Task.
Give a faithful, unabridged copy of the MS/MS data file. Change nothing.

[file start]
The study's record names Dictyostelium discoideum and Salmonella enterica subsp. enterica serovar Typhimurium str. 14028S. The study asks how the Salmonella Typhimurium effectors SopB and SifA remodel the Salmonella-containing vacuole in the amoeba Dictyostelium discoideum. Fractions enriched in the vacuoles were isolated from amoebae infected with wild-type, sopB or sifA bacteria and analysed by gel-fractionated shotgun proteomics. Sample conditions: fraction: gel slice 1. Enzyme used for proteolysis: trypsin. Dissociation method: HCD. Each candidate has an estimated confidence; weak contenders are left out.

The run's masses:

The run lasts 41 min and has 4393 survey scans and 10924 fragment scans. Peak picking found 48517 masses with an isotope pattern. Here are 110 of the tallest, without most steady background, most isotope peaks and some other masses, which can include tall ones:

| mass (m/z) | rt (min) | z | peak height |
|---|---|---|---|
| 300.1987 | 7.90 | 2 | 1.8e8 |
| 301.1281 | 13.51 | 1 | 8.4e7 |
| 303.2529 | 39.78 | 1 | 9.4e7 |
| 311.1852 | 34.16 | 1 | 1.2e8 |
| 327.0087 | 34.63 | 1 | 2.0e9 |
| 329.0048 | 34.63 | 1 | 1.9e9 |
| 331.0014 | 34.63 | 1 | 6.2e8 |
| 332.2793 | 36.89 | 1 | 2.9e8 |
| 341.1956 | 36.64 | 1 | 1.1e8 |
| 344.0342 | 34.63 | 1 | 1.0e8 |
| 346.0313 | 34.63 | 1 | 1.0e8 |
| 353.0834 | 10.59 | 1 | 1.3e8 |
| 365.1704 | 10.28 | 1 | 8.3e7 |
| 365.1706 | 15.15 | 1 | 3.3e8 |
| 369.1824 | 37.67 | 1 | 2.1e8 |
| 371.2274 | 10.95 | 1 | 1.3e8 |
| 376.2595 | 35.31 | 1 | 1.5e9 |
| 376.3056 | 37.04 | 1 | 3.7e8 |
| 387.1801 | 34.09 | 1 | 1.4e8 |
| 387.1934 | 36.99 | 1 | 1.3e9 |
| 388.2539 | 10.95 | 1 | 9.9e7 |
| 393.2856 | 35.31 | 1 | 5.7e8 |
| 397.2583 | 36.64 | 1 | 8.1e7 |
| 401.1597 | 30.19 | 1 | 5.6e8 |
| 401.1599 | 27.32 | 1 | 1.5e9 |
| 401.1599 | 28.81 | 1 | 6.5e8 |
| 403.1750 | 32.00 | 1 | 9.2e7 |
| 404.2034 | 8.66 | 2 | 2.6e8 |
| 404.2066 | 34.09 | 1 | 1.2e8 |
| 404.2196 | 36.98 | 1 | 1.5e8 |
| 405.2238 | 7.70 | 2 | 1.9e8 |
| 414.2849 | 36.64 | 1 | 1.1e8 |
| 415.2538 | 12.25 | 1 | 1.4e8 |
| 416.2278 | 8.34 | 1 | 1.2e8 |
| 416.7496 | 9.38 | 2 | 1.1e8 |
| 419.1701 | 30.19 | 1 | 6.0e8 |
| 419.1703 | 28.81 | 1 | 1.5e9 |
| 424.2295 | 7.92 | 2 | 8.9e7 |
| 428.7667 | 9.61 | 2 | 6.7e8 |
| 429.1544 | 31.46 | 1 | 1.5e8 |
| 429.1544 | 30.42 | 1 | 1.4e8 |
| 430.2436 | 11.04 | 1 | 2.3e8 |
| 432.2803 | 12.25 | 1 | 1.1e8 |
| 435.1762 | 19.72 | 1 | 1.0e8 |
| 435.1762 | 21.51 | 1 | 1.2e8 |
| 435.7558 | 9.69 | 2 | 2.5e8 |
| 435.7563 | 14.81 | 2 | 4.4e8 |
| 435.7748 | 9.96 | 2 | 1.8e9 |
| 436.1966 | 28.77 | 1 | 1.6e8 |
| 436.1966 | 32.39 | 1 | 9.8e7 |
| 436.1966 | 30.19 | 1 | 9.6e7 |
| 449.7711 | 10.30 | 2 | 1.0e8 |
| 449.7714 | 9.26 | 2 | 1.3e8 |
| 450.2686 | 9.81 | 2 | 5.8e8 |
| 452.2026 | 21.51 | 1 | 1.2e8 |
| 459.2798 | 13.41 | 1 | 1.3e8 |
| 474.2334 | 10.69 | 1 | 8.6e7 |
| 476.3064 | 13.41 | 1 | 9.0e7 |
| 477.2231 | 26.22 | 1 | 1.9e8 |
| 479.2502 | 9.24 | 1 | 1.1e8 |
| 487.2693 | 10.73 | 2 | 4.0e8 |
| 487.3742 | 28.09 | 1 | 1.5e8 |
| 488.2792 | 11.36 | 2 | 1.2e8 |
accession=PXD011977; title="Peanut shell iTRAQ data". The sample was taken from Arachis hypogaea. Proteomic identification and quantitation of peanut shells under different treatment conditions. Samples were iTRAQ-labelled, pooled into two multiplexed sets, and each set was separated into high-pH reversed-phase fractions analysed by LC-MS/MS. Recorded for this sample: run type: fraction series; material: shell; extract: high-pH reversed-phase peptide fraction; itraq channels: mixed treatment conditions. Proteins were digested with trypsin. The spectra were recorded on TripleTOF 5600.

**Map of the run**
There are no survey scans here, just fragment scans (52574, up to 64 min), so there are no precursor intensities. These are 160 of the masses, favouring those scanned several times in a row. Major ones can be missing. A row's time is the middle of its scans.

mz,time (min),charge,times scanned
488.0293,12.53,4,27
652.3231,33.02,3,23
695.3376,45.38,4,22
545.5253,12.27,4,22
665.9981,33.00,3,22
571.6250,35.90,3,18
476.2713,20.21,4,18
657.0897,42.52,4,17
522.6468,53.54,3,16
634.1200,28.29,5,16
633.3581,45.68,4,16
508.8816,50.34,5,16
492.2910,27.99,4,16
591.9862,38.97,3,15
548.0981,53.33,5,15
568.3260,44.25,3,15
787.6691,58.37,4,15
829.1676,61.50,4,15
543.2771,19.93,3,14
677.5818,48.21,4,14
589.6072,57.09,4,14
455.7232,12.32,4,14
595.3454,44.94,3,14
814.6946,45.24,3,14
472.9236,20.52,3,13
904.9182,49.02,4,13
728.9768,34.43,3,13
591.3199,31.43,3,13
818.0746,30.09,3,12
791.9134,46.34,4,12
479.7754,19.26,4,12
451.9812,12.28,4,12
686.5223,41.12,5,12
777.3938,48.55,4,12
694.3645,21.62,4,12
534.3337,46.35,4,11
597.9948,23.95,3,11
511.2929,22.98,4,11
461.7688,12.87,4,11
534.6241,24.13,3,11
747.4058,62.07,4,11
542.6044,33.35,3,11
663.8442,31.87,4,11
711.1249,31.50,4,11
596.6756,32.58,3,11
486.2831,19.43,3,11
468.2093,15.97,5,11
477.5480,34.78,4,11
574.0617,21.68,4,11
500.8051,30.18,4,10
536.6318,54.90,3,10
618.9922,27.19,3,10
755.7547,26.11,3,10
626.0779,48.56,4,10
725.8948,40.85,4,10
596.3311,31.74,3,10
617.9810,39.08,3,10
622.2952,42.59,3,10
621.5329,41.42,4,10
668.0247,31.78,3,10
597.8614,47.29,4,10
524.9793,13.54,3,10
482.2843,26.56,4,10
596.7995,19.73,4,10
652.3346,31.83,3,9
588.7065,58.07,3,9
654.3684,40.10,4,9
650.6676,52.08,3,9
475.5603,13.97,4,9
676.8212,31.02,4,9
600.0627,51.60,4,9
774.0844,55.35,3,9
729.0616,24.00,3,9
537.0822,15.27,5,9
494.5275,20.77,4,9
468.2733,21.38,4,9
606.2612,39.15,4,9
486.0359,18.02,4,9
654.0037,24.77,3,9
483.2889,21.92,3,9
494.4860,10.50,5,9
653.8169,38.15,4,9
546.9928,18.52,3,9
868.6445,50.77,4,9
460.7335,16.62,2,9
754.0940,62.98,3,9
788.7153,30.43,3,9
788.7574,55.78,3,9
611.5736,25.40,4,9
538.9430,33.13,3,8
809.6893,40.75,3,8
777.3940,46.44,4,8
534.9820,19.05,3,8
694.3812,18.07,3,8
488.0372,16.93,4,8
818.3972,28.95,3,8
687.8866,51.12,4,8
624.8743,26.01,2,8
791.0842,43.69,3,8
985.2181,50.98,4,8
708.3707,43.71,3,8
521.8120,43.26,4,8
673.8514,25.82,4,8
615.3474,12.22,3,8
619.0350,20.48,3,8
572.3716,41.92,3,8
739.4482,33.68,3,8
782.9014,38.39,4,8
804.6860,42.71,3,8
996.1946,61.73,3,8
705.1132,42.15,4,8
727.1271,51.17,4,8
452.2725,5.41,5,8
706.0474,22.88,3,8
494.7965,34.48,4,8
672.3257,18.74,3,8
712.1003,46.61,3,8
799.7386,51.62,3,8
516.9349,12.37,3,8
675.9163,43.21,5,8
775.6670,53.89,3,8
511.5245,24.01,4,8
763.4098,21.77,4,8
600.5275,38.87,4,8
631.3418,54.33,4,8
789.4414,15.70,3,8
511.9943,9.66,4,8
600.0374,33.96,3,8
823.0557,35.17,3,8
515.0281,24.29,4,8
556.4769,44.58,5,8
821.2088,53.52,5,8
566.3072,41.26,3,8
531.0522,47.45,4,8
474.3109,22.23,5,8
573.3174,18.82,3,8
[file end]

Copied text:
The study's record names Dictyostelium discoideum and Salmonella enterica subsp. enterica serovar Typhimurium str. 14028S. The study asks how the Salmonella Typhimurium effectors SopB and SifA remodel the Salmonella-containing vacuole in the amoeba Dictyostelium discoideum. Fractions enriched in the vacuoles were isolated from amoebae infected with wild-type, sopB or sifA bacteria and analysed by gel-fractionated shotgun proteomics. Sample conditions: fraction: gel slice 1. Enzyme used for proteolysis: trypsin. Dissociation method: HCD. Each candidate has an estimated confidence; weak contenders are left out.

The run's masses:

The run lasts 41 min and has 4393 survey scans and 10924 fragment scans. Peak picking found 48517 masses with an isotope pattern. Here are 110 of the tallest, without most steady background, most isotope peaks and some other masses, which can include tall ones:

| mass (m/z) | rt (min) | z | peak height |
|---|---|---|---|
| 300.1987 | 7.90 | 2 | 1.8e8 |
| 301.1281 | 13.51 | 1 | 8.4e7 |
| 303.2529 | 39.78 | 1 | 9.4e7 |
| 311.1852 | 34.16 | 1 | 1.2e8 |
| 327.0087 | 34.63 | 1 | 2.0e9 |
| 329.0048 | 34.63 | 1 | 1.9e9 |
| 331.0014 | 34.63 | 1 | 6.2e8 |
| 332.2793 | 36.89 | 1 | 2.9e8 |
| 341.1956 | 36.64 | 1 | 1.1e8 |
| 344.0342 | 34.63 | 1 | 1.0e8 |
| 346.0313 | 34.63 | 1 | 1.0e8 |
| 353.0834 | 10.59 | 1 | 1.3e8 |
| 365.1704 | 10.28 | 1 | 8.3e7 |
| 365.1706 | 15.15 | 1 | 3.3e8 |
| 369.1824 | 37.67 | 1 | 2.1e8 |
| 371.2274 | 10.95 | 1 | 1.3e8 |
| 376.2595 | 35.31 | 1 | 1.5e9 |
| 376.3056 | 37.04 | 1 | 3.7e8 |
| 387.1801 | 34.09 | 1 | 1.4e8 |
| 387.1934 | 36.99 | 1 | 1.3e9 |
| 388.2539 | 10.95 | 1 | 9.9e7 |
| 393.2856 | 35.31 | 1 | 5.7e8 |
| 397.2583 | 36.64 | 1 | 8.1e7 |
| 401.1597 | 30.19 | 1 | 5.6e8 |
| 401.1599 | 27.32 | 1 | 1.5e9 |
| 401.1599 | 28.81 | 1 | 6.5e8 |
| 403.1750 | 32.00 | 1 | 9.2e7 |
| 404.2034 | 8.66 | 2 | 2.6e8 |
| 404.2066 | 34.09 | 1 | 1.2e8 |
| 404.2196 | 36.98 | 1 | 1.5e8 |
| 405.2238 | 7.70 | 2 | 1.9e8 |
| 414.2849 | 36.64 | 1 | 1.1e8 |
| 415.2538 | 12.25 | 1 | 1.4e8 |
| 416.2278 | 8.34 | 1 | 1.2e8 |
| 416.7496 | 9.38 | 2 | 1.1e8 |
| 419.1701 | 30.19 | 1 | 6.0e8 |
| 419.1703 | 28.81 | 1 | 1.5e9 |
| 424.2295 | 7.92 | 2 | 8.9e7 |
| 428.7667 | 9.61 | 2 | 6.7e8 |
| 429.1544 | 31.46 | 1 | 1.5e8 |
| 429.1544 | 30.42 | 1 | 1.4e8 |
| 430.2436 | 11.04 | 1 | 2.3e8 |
| 432.2803 | 12.25 | 1 | 1.1e8 |
| 435.1762 | 19.72 | 1 | 1.0e8 |
| 435.1762 | 21.51 | 1 | 1.2e8 |
| 435.7558 | 9.69 | 2 | 2.5e8 |
| 435.7563 | 14.81 | 2 | 4.4e8 |
| 435.7748 | 9.96 | 2 | 1.8e9 |
| 436.1966 | 28.77 | 1 | 1.6e8 |
| 436.1966 | 32.39 | 1 | 9.8e7 |
| 436.1966 | 30.19 | 1 | 9.6e7 |
| 449.7711 | 10.30 | 2 | 1.0e8 |
| 449.7714 | 9.26 | 2 | 1.3e8 |
| 450.2686 | 9.81 | 2 | 5.8e8 |
| 452.2026 | 21.51 | 1 | 1.2e8 |
| 459.2798 | 13.41 | 1 | 1.3e8 |
| 474.2334 | 10.69 | 1 | 8.6e7 |
| 476.3064 | 13.41 | 1 | 9.0e7 |
| 477.2231 | 26.22 | 1 | 1.9e8 |
| 479.2502 | 9.24 | 1 | 1.1e8 |
| 487.2693 | 10.73 | 2 | 4.0e8 |
| 487.3742 | 28.09 | 1 | 1.5e8 |
| 488.2792 | 11.36 | 2 | 1.2e8 |
accession=PXD011977; title="Peanut shell iTRAQ data". The sample was taken from Arachis hypogaea. Proteomic identification and quantitation of peanut shells under different treatment conditions. Samples were iTRAQ-labelled, pooled into two multiplexed sets, and each set was separated into high-pH reversed-phase fractions analysed by LC-MS/MS. Recorded for this sample: run type: fraction series; material: shell; extract: high-pH reversed-phase peptide fraction; itraq channels: mixed treatment conditions. Proteins were digested with trypsin. The spectra were recorded on TripleTOF 5600.

**Map of the run**
There are no survey scans here, just fragment scans (52574, up to 64 min), so there are no precursor intensities. These are 160 of the masses, favouring those scanned several times in a row. Major ones can be missing. A row's time is the middle of its scans.

mz,time (min),charge,times scanned
488.0293,12.53,4,27
652.3231,33.02,3,23
695.3376,45.38,4,22
545.5253,12.27,4,22
665.9981,33.00,3,22
571.6250,35.90,3,18
476.2713,20.21,4,18
657.0897,42.52,4,17
522.6468,53.54,3,16
634.1200,28.29,5,16
633.3581,45.68,4,16
508.8816,50.34,5,16
492.2910,27.99,4,16
591.9862,38.97,3,15
548.0981,53.33,5,15
568.3260,44.25,3,15
787.6691,58.37,4,15
829.1676,61.50,4,15
543.2771,19.93,3,14
677.5818,48.21,4,14
589.6072,57.09,4,14
455.7232,12.32,4,14
595.3454,44.94,3,14
814.6946,45.24,3,14
472.9236,20.52,3,13
904.9182,49.02,4,13
728.9768,34.43,3,13
591.3199,31.43,3,13
818.0746,30.09,3,12
791.9134,46.34,4,12
479.7754,19.26,4,12
451.9812,12.28,4,12
686.5223,41.12,5,12
777.3938,48.55,4,12
694.3645,21.62,4,12
534.3337,46.35,4,11
597.9948,23.95,3,11
511.2929,22.98,4,11
461.7688,12.87,4,11
534.6241,24.13,3,11
747.4058,62.07,4,11
542.6044,33.35,3,11
663.8442,31.87,4,11
711.1249,31.50,4,11
596.6756,32.58,3,11
486.2831,19.43,3,11
468.2093,15.97,5,11
477.5480,34.78,4,11
574.0617,21.68,4,11
500.8051,30.18,4,10
536.6318,54.90,3,10
618.9922,27.19,3,10
755.7547,26.11,3,10
626.0779,48.56,4,10
725.8948,40.85,4,10
596.3311,31.74,3,10
617.9810,39.08,3,10
622.2952,42.59,3,10
621.5329,41.42,4,10
668.0247,31.78,3,10
597.8614,47.29,4,10
524.9793,13.54,3,10
482.2843,26.56,4,10
596.7995,19.73,4,10
652.3346,31.83,3,9
588.7065,58.07,3,9
654.3684,40.10,4,9
650.6676,52.08,3,9
475.5603,13.97,4,9
676.8212,31.02,4,9
600.0627,51.60,4,9
774.0844,55.35,3,9
729.0616,24.00,3,9
537.0822,15.27,5,9
494.5275,20.77,4,9
468.2733,21.38,4,9
606.2612,39.15,4,9
486.0359,18.02,4,9
654.0037,24.77,3,9
483.2889,21.92,3,9
494.4860,10.50,5,9
653.8169,38.15,4,9
546.9928,18.52,3,9
868.6445,50.77,4,9
460.7335,16.62,2,9
754.0940,62.98,3,9
788.7153,30.43,3,9
788.7574,55.78,3,9
611.5736,25.40,4,9
538.9430,33.13,3,8
809.6893,40.75,3,8
777.3940,46.44,4,8
534.9820,19.05,3,8
694.3812,18.07,3,8
488.0372,16.93,4,8
818.3972,28.95,3,8
687.8866,51.12,4,8
624.8743,26.01,2,8
791.0842,43.69,3,8
985.2181,50.98,4,8
708.3707,43.71,3,8
521.8120,43.26,4,8
673.8514,25.82,4,8
615.3474,12.22,3,8
619.0350,20.48,3,8
572.3716,41.92,3,8
739.4482,33.68,3,8
782.9014,38.39,4,8
804.6860,42.71,3,8
996.1946,61.73,3,8
705.1132,42.15,4,8
727.1271,51.17,4,8
452.2725,5.41,5,8
706.0474,22.88,3,8
494.7965,34.48,4,8
672.3257,18.74,3,8
712.1003,46.61,3,8
799.7386,51.62,3,8
516.9349,12.37,3,8
675.9163,43.21,5,8
775.6670,53.89,3,8
511.5245,24.01,4,8
763.4098,21.77,4,8
600.5275,38.87,4,8
631.3418,54.33,4,8
789.4414,15.70,3,8
511.9943,9.66,4,8
600.0374,33.96,3,8
823.0557,35.17,3,8
515.0281,24.29,4,8
556.4769,44.58,5,8
821.2088,53.52,5,8
566.3072,41.26,3,8
531.0522,47.45,4,8
474.3109,22.23,5,8
573.3174,18.82,3,8